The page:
The Butcher & The Cook: How to Buy and Cook a Côte de Boeuf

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Côte de Boeuf is a thick ‘bone-in’ rib eye steak. A one-bone côte de boeuf will serve two people with leftovers and can be cooked from start to finish in a frying pan or seared in a pan first, then finished in the ovenPart of our series ‘The Butcher & The Cook’ where butcher James Kenny of the Brown Pig and Anne Kennedy, Food Editor at gréatfood, show you how to source, buy and cook popular and more adventurous cuts of meat.

THE BUTCHER: The côte de boeuf is a prized cut of beef and, when it’s aged and hung properly, it is tender and juicy with a rich flavour. The butcher should already have removed the ‘cap’ from the côte de boeuf (see our image above). The image on the left shows the côte de boeuf with the cap while the image on the right shows the côte de boeuf with the cap removed. The cap is a tougher piece of fat and meat that sits on the edge of the meat and it takes about 2 hours cooking to become tender. You can’t cook a côte de boeuf in a frying pan or in the oven for a short time if the cap is left on as that part will be too tough to eat. When you buy a one-rib côte de boeuf the butcher removes it and often minces it to add to a luxury burger. (When you buy a two-rib côte de boeuf the butcher leaves the cap on and you will cook it for a longer time in the oven and it will become tender.) A one-rib côte de boeuf is best served rare or medium-rare to really appreciate this beautiful cut of meat.

THE COOK: Preparing a one-rib côte de boeuf for cooking
Remove the côte de boeuf from the fridge. Sprinkle it with a generous amount of sea salt on both sides pressing it gently into the meat. Leave the meat, lightly covered, to rest on a plate for 30 minutes to 2 hours. This process gives the meat a far better flavour and it has time to come to room temperature so it can cook evenly.

How to cook a one-rib côte de boeuf in a frying pan

1. Heat a large non-stick, stainless steel or cast-iron frying pan over a medium heat for 4-5 minutes or until you can barely hold your hand an inch above the pan. Add the steak – without any oil or butter – nudging it so that all the meat is touching the pan. (The protruding rib may not sit comfortably in a small pan so choose the largest pan you have.) Leave the meat to cook without touching it for 4 minutes, then gently lift the meat by the rib, turn it on its side and hold it, adjusting its position in the pan until all the fat is golden. Place the meat on its other uncooked side in the pan and cook for 5 minutes. Turn the meat and cook for another 1-2 minutes for rare and 3-4 minutes for medium-rare. Add a generous knob of butter to the pan and when it melts use it to baste the meat.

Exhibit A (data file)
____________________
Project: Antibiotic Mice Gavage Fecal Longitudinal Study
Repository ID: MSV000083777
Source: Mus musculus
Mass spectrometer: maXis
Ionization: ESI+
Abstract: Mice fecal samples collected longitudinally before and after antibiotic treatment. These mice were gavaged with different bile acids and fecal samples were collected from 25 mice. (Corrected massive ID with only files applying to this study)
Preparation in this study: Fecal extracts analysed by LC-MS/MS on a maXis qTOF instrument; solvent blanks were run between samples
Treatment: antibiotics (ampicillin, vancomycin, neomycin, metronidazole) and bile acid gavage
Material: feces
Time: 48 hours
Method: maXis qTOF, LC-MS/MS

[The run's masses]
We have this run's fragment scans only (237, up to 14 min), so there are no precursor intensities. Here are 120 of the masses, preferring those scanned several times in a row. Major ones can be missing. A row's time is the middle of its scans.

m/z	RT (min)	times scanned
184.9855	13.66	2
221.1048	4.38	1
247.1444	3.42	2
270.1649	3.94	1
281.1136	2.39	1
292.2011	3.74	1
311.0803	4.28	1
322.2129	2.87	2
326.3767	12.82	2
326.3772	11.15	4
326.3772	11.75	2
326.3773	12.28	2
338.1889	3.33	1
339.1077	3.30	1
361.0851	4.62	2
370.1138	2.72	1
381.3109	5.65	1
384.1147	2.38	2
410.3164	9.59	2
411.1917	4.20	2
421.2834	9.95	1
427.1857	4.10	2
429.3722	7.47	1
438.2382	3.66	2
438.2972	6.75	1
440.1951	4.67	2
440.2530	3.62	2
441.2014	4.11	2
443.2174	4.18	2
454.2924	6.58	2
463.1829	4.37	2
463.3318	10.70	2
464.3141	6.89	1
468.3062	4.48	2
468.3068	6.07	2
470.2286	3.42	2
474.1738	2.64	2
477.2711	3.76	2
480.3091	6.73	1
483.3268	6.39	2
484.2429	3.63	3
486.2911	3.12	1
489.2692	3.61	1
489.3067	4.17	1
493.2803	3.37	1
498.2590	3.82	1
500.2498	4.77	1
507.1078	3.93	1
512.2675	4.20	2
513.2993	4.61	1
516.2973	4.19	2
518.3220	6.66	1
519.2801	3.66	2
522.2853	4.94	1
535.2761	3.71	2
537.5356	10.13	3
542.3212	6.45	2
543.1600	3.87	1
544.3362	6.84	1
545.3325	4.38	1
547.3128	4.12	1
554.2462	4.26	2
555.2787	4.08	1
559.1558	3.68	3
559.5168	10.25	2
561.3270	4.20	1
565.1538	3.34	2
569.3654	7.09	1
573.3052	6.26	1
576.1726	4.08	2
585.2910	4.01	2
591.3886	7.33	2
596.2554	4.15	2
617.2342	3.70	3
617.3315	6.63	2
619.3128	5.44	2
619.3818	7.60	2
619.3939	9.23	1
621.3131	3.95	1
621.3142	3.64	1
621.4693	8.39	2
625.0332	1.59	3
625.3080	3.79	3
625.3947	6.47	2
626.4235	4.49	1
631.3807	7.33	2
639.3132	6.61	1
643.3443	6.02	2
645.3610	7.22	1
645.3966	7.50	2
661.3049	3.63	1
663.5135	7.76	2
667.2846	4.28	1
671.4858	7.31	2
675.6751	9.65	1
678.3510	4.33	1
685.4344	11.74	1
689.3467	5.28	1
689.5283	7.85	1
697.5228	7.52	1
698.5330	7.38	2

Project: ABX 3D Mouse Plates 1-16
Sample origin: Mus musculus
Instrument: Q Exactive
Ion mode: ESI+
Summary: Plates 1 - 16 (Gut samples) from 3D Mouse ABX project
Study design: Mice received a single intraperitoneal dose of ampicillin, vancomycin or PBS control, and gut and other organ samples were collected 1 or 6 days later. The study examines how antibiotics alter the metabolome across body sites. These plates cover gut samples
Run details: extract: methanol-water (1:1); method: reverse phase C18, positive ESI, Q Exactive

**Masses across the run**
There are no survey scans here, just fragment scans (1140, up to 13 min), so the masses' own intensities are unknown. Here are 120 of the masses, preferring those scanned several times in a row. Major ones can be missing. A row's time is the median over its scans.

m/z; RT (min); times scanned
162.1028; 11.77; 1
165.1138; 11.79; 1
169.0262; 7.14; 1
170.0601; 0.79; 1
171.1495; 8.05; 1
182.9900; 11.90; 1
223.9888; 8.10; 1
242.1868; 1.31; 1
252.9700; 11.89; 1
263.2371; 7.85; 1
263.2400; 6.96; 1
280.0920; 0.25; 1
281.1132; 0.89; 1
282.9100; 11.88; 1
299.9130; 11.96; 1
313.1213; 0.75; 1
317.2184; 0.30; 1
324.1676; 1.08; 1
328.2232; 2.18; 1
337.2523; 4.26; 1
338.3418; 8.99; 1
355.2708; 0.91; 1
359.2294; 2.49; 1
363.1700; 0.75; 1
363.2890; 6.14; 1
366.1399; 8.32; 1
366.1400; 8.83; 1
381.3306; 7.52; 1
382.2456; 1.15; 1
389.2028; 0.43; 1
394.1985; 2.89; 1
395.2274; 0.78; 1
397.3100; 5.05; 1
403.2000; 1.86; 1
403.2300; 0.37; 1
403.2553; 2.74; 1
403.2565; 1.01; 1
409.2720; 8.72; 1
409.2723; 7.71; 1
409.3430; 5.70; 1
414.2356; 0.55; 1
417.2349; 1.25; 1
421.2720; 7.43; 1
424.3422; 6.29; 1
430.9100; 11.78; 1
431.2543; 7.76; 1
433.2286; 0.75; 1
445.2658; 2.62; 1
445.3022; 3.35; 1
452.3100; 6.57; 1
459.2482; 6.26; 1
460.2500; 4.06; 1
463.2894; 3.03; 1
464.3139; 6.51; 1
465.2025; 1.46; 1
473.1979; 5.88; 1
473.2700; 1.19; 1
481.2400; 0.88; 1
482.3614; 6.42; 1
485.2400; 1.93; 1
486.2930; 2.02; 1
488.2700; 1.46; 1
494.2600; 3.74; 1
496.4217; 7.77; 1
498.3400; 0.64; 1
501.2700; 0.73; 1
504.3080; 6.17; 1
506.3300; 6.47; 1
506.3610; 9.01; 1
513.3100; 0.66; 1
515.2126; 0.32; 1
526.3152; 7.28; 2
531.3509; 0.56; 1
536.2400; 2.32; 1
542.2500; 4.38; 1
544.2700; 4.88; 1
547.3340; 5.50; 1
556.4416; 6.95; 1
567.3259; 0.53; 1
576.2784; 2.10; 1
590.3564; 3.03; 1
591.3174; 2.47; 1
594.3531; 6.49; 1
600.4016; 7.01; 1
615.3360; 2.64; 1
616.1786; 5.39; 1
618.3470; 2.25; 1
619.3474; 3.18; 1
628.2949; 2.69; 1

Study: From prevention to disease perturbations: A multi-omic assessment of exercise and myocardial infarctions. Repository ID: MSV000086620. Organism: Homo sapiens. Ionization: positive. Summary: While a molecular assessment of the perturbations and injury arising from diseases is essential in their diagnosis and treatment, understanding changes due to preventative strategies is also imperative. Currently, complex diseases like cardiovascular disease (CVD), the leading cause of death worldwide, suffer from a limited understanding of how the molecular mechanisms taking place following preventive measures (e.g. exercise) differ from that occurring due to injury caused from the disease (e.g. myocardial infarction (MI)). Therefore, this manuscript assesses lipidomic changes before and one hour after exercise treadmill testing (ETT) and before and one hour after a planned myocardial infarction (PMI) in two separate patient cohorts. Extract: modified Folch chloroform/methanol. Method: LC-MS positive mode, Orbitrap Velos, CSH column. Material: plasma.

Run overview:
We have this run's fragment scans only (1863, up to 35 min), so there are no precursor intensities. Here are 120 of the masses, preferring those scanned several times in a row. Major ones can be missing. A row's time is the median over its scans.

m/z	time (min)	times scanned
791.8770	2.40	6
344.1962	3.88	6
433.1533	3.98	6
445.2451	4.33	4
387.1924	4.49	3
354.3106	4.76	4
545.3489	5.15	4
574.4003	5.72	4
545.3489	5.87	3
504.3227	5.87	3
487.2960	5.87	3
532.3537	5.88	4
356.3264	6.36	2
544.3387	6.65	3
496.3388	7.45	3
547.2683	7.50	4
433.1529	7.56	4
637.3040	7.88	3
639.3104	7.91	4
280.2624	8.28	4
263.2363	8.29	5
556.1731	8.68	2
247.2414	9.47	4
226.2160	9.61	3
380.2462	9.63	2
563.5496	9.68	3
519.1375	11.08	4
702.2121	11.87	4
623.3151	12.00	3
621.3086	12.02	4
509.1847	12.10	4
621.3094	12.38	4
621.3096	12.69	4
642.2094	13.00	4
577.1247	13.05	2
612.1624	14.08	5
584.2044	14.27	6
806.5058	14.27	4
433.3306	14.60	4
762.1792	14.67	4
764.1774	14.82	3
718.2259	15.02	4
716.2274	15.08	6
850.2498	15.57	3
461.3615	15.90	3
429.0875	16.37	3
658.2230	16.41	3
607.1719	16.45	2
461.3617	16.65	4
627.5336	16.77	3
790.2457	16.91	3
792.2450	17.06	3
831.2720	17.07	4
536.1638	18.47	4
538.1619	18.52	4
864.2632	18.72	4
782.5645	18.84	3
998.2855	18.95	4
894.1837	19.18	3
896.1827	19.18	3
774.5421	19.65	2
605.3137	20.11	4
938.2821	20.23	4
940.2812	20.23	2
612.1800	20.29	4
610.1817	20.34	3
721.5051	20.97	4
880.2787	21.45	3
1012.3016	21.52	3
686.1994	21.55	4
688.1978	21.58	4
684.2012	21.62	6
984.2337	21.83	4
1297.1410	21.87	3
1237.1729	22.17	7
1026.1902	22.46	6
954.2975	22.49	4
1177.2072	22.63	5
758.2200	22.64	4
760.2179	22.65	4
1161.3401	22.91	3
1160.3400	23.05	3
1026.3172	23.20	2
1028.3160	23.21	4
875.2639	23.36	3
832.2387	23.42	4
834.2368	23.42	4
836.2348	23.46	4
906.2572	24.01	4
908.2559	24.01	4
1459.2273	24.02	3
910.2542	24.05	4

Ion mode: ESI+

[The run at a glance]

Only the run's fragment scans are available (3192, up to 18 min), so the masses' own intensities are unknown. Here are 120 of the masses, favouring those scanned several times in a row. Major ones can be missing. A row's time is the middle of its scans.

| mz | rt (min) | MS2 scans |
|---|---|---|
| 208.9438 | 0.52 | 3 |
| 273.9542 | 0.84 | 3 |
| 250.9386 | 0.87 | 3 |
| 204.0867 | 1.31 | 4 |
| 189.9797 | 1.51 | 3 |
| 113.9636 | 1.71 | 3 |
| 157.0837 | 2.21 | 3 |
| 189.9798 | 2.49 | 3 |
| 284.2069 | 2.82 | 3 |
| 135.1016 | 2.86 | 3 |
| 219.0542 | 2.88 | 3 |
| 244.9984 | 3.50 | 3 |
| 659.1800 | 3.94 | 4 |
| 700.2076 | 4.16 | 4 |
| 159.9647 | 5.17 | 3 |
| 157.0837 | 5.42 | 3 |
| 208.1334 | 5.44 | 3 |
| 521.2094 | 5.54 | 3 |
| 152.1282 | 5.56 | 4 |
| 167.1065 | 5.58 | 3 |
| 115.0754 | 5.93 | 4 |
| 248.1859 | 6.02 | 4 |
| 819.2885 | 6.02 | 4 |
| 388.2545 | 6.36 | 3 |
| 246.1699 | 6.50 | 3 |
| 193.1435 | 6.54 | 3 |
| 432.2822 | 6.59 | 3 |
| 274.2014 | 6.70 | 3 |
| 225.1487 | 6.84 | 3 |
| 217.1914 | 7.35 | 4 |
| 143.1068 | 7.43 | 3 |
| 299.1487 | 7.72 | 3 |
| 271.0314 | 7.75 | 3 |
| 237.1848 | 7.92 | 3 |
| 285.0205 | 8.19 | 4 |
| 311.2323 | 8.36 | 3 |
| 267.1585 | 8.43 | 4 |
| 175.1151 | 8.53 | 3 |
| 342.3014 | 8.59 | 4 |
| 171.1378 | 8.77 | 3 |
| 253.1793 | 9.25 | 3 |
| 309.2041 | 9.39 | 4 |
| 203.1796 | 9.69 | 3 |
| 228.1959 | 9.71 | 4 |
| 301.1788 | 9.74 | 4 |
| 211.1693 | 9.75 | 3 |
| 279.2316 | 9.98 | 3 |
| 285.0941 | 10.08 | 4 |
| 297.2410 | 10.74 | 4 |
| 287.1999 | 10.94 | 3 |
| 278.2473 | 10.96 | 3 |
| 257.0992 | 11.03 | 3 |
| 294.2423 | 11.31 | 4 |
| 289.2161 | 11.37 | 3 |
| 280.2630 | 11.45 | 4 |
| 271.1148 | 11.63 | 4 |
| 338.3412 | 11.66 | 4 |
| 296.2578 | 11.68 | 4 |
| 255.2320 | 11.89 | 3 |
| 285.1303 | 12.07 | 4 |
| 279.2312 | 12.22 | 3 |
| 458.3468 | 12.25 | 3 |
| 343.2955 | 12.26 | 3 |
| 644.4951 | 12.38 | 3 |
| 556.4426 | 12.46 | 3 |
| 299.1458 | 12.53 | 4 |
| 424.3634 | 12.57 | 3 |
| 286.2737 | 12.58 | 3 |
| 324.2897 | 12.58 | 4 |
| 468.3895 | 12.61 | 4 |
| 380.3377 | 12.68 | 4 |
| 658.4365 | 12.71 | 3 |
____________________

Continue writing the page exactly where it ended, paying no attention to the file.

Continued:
2. Remove the côte de boeuf to a plate, loosely cover in tin foil and ‘rest’ it. This allows the juices that have been forced into the centre of the meat during cooking to flow back into the meat. Slice the côte de boeuf into slices and serve. If some of your guests like meat that is cooked ‘medium’, place the slices back in the frying pan and cook them over a high heat for another minute. This is what chefs do in restaurants and it means that everyone can have meat cooked to their liking without compromising the juiciness of the joint.

How to roast a one-rib côte de boeuf in the oven
1. Preheat the oven to 220C Fan – 240C – 475F – Gas 9.

2. Score the fat on the beef with a sharp knife to help it to melt in the frying pan. Heat a large oven-proof frying pan over a medium heat for 4-5 minutes or until you can barely hold your hand an inch above the pan. Add the côte de boeufwithout any oil or butter – nudging it so that all the meat is touching the pan. Leave the meat to cook without touching it for 4 minutes, then turn and cook it on the other side for 4 minutes. Turn the meat again and cook for another 2 minutes. You want good caramelisation on both sides. Place the pan in the oven and cook for 6-8 minutes for rare and 10-12 minutes for medium-rare.

How to use a temperature probe to check the ‘doneness’ of a côte de boeuf
Using a temperature probe is the only sure-fire way of making sure that any thick cut of meat is cooked to your liking. The thickness of a piece of meat changes the cooking time so each côte de boeuf is a little bit different (we like to call that ‘personality’). To use a temperature probe, press the metal prong into the thickest part of the meat and read the temperature. You’ll find the correct temperatures below. If the centre of the meat hasn’t reached the correct temperature cook it for a little longer and check again. While meat is resting it rises in temperature from between 5 to 10 degrees so remove it from the frying pan or oven before it reaches the optimum temperature so that it isn’t over-cooked. The temperatures below reflect this. Lightly cover the meat in tin foil while it is resting so it doesn’t get cold (if the foil covering is too tight the meat will steam). While the meat rests the juices flow back through the meat and that’s what makes it tender and juicy.

Internal Cooking Temperatures for a Côte de Boeuf

Rare: 50C and leave the meat to rest for 10 minutes.
Medium-rare: 53C and leave the meat to rest for 10 minutes.
Medium: 61C and leave the meat to rest for 10 minutes.
Well-done: 67C and leave the meat to rest for 10 minutes.

TIP: During the frying process spoon off the fat, cool, chill and use it to make the best roast potatoes and roast vegetables. Beef fat is full of goodness.

MORE BUTCHER AND THE COOK FEATURES
The Butcher & The Cook: How to Buy a T-Bone Steak
The Butcher & The Cook: Fiorentina Steak with Rosemary Dressing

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